Many voices today, religious or otherwise, push us to see ourselves as basically good people. We are told to believe in ourselves, get rid of any negativity in our lives, and only put ourselves around those who affirm us just as we are.

Against this widespread belief, the cries and confessions of Christian worship stand in stark contrast. Consider the words of these hymns:

“If Thou iniquities does mark,
Our secret sins and misdeeds dark,
O who shall stand before Thee?”

“Behold the Man upon a cross,
My sin upon His shoulders
Ashamed I hear my mocking voice,
Call out among the scoffers”

“Prone to wander, Lord, I feel it;
Prone to leave the God I love.”

The practice of Christians for two thousand years has been to readily acknowledge their “wretchedness” (Rom. 7:24). The Christian church has long had confessions as a regular part of their services, where believers tell God what he already knows: that they are sinners in need of grace. That on their good days as well as their bad days, they desperately need God’s mercy.

But doing this is near impossible if you don’t know grace. If you believe your worth and identity are determined by your goodness, your efforts, of your living up to some standard, you won’t be able to face the ugliness of your sin, past or present. If you believe you have to be inherently good, just as you are, either for the approval of others or God, you will hide and pretend and numb yourself to what’s in your heart and mind. And you’ll attempt to convince yourself that you’re basically good.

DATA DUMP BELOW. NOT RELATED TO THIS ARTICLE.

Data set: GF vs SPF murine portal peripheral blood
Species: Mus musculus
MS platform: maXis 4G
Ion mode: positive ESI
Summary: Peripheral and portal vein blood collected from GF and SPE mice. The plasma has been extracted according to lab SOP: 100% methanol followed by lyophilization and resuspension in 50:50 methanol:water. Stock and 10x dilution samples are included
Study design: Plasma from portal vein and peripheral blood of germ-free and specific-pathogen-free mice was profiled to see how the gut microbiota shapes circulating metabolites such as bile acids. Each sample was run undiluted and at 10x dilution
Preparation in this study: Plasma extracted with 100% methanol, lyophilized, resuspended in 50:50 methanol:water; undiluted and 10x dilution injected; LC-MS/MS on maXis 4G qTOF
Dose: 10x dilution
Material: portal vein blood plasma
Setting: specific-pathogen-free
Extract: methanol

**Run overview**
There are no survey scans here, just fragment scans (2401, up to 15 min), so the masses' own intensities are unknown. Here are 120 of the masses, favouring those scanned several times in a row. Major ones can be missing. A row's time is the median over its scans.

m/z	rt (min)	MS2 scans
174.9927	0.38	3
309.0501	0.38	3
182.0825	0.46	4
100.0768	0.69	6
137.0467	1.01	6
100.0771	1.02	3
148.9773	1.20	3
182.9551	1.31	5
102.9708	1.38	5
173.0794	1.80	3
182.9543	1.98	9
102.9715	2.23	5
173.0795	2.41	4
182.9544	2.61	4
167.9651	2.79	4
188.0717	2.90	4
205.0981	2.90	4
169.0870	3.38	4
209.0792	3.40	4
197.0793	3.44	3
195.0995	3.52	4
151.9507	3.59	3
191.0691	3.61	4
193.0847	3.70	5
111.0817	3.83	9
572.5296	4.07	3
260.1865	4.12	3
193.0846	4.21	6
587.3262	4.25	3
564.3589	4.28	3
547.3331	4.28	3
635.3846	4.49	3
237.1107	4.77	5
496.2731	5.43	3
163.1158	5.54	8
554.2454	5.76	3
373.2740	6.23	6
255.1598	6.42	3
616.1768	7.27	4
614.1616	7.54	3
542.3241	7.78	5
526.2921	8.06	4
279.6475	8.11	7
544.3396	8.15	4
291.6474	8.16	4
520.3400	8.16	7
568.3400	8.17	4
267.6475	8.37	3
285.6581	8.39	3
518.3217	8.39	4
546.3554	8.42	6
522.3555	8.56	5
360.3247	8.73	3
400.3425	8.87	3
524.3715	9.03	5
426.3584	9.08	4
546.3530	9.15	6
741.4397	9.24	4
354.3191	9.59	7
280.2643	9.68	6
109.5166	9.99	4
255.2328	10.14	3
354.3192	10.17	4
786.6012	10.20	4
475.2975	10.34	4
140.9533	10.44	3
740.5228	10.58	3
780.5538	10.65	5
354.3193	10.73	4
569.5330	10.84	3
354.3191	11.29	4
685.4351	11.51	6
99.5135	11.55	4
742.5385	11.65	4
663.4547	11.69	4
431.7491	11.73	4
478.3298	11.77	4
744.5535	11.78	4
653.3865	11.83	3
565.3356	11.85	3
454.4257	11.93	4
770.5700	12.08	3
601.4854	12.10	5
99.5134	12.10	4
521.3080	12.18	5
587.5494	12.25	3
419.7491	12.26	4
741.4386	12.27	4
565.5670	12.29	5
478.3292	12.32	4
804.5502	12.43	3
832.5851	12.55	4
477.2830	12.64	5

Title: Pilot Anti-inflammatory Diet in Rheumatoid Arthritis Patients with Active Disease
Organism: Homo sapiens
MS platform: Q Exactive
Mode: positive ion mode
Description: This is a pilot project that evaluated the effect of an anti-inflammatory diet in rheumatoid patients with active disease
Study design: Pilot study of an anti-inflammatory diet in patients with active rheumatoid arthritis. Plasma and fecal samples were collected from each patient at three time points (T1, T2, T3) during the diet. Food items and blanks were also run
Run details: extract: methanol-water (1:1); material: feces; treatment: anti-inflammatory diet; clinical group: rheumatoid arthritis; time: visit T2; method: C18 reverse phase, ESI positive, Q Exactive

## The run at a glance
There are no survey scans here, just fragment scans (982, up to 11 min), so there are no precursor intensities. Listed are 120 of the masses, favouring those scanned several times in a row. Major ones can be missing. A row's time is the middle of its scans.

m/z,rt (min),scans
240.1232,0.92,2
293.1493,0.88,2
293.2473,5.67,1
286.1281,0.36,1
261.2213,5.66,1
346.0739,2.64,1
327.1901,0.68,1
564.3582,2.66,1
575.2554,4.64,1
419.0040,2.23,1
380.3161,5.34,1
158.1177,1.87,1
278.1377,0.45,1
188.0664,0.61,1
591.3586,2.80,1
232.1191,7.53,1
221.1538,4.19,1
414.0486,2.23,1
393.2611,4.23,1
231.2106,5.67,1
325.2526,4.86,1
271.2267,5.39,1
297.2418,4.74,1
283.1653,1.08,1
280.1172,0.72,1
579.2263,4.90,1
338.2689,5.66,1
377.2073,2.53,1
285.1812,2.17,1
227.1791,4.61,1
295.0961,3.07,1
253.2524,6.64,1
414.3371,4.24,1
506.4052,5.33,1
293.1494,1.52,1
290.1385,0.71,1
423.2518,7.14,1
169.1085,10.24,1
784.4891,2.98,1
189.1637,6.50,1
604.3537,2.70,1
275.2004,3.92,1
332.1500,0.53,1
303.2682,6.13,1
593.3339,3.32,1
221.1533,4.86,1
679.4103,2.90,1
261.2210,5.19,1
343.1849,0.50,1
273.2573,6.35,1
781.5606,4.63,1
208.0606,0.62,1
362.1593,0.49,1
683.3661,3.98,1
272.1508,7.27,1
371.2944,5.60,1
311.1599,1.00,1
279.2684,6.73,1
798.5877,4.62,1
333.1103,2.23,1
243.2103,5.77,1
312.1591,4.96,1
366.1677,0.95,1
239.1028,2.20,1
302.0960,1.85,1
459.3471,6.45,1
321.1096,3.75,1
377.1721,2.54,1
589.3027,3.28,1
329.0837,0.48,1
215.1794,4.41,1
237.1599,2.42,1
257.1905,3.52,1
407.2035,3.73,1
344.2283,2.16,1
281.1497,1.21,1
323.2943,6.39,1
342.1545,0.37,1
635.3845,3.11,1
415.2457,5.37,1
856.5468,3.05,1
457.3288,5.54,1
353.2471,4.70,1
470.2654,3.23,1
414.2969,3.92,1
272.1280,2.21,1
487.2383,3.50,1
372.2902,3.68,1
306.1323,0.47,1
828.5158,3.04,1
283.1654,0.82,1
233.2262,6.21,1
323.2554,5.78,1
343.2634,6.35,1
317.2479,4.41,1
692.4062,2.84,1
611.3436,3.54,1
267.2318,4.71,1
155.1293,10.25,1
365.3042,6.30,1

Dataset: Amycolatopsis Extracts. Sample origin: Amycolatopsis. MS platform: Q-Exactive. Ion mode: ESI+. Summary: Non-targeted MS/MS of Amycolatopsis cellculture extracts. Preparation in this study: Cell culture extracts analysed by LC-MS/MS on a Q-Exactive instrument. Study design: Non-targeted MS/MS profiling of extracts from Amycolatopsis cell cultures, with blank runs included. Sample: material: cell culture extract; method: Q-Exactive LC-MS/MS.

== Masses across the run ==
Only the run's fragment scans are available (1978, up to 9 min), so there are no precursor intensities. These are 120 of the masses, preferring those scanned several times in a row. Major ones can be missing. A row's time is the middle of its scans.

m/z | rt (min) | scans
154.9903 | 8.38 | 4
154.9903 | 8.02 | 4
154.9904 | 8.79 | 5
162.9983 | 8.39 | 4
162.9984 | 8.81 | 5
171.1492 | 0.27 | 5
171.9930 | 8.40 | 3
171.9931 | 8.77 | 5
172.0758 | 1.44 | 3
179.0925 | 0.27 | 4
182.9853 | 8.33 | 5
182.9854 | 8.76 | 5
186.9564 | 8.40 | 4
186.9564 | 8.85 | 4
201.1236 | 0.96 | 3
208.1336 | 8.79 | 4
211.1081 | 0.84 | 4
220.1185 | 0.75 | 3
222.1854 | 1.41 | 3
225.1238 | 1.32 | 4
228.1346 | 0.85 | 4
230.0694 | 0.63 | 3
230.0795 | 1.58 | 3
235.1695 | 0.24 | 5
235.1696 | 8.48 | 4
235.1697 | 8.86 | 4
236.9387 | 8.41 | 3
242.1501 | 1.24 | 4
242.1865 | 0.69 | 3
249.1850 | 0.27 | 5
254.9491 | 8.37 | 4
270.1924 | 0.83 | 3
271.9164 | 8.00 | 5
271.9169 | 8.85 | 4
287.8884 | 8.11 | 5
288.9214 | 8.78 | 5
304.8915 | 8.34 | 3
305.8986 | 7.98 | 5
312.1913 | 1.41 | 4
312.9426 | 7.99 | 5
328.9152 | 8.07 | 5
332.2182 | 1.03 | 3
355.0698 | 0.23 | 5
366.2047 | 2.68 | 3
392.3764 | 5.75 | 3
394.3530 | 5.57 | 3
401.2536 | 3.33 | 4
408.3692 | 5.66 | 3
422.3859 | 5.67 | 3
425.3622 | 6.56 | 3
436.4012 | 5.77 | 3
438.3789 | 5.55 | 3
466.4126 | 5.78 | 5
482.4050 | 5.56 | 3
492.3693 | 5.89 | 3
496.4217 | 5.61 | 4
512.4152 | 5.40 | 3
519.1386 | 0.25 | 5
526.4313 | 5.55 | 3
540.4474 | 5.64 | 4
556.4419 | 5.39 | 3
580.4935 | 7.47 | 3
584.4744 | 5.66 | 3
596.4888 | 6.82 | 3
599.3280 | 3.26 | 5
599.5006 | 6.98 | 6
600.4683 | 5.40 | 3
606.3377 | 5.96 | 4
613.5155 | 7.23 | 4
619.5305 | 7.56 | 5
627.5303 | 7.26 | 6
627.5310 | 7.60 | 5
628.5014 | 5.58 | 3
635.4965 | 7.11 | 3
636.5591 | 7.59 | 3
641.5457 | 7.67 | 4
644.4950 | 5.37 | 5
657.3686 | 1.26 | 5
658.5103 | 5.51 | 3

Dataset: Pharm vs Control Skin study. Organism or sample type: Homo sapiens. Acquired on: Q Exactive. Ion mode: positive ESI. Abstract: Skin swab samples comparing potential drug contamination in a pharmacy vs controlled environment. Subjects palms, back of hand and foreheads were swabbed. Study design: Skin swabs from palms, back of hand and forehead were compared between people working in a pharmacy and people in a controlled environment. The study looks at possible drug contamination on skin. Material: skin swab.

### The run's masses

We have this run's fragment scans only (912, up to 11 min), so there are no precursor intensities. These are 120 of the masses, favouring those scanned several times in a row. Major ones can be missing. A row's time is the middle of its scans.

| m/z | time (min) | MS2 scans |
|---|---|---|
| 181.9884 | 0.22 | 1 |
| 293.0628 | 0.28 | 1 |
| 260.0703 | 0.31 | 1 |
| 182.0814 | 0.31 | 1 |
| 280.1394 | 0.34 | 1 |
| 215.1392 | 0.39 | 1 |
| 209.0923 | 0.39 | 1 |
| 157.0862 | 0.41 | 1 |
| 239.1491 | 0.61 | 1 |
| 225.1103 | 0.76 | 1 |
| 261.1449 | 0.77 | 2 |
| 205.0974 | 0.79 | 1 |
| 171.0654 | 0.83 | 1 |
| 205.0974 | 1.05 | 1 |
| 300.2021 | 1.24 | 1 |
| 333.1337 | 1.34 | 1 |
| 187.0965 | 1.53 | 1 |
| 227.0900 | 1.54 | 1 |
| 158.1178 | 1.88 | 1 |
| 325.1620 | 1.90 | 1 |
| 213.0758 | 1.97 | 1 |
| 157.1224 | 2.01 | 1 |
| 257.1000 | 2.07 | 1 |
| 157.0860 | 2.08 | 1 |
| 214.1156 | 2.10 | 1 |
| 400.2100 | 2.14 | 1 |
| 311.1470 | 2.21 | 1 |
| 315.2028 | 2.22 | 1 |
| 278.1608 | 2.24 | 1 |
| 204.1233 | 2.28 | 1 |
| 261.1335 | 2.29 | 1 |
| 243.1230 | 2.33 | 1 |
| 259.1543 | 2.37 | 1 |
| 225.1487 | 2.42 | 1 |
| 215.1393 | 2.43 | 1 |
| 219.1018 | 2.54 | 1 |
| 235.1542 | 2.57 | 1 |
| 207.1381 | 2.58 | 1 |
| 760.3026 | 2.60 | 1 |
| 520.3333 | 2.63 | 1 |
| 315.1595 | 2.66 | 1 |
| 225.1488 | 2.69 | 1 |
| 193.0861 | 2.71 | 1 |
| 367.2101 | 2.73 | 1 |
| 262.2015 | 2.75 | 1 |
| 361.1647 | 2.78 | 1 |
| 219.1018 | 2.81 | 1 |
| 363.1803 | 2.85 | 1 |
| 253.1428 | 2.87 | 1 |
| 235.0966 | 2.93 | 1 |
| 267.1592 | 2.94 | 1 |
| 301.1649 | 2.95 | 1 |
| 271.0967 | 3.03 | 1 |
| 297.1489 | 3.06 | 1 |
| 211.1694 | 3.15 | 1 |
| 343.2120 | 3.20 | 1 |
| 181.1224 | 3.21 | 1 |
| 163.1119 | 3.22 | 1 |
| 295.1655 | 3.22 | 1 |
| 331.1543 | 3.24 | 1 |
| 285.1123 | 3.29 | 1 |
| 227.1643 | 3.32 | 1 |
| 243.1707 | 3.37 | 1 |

But if we are basically good in and of ourselves, if our worth, value, and identity are established and secure in and of ourselves, then we don’t need God.

You don’t have to read the Bible very long to realize that God delights in and receives those who recognize their need for him. The proud, self-righteous, and those with all their needs met—they don’t have time for Jesus, and thus Jesus doesn’t spend much time with them.
But those who readily confess their neediness and dependence on Him, receive not only mercy, but identity, worth, comfort, and hope. They don’t need to hide, fear, or prove themselves to others or to God, because they know that the God of the universe loves them deeply and holds them in his hands. And no one’s opinion matters more than his.

Though great our sins and sore our woes, His grace much more aboundeth;
His helping love no limit knows, Our upmost need it soundeth.
Our Shepherd good and true is He, Who will at last His Israel free
From all their sin and sorrow
From all their sin and sorrow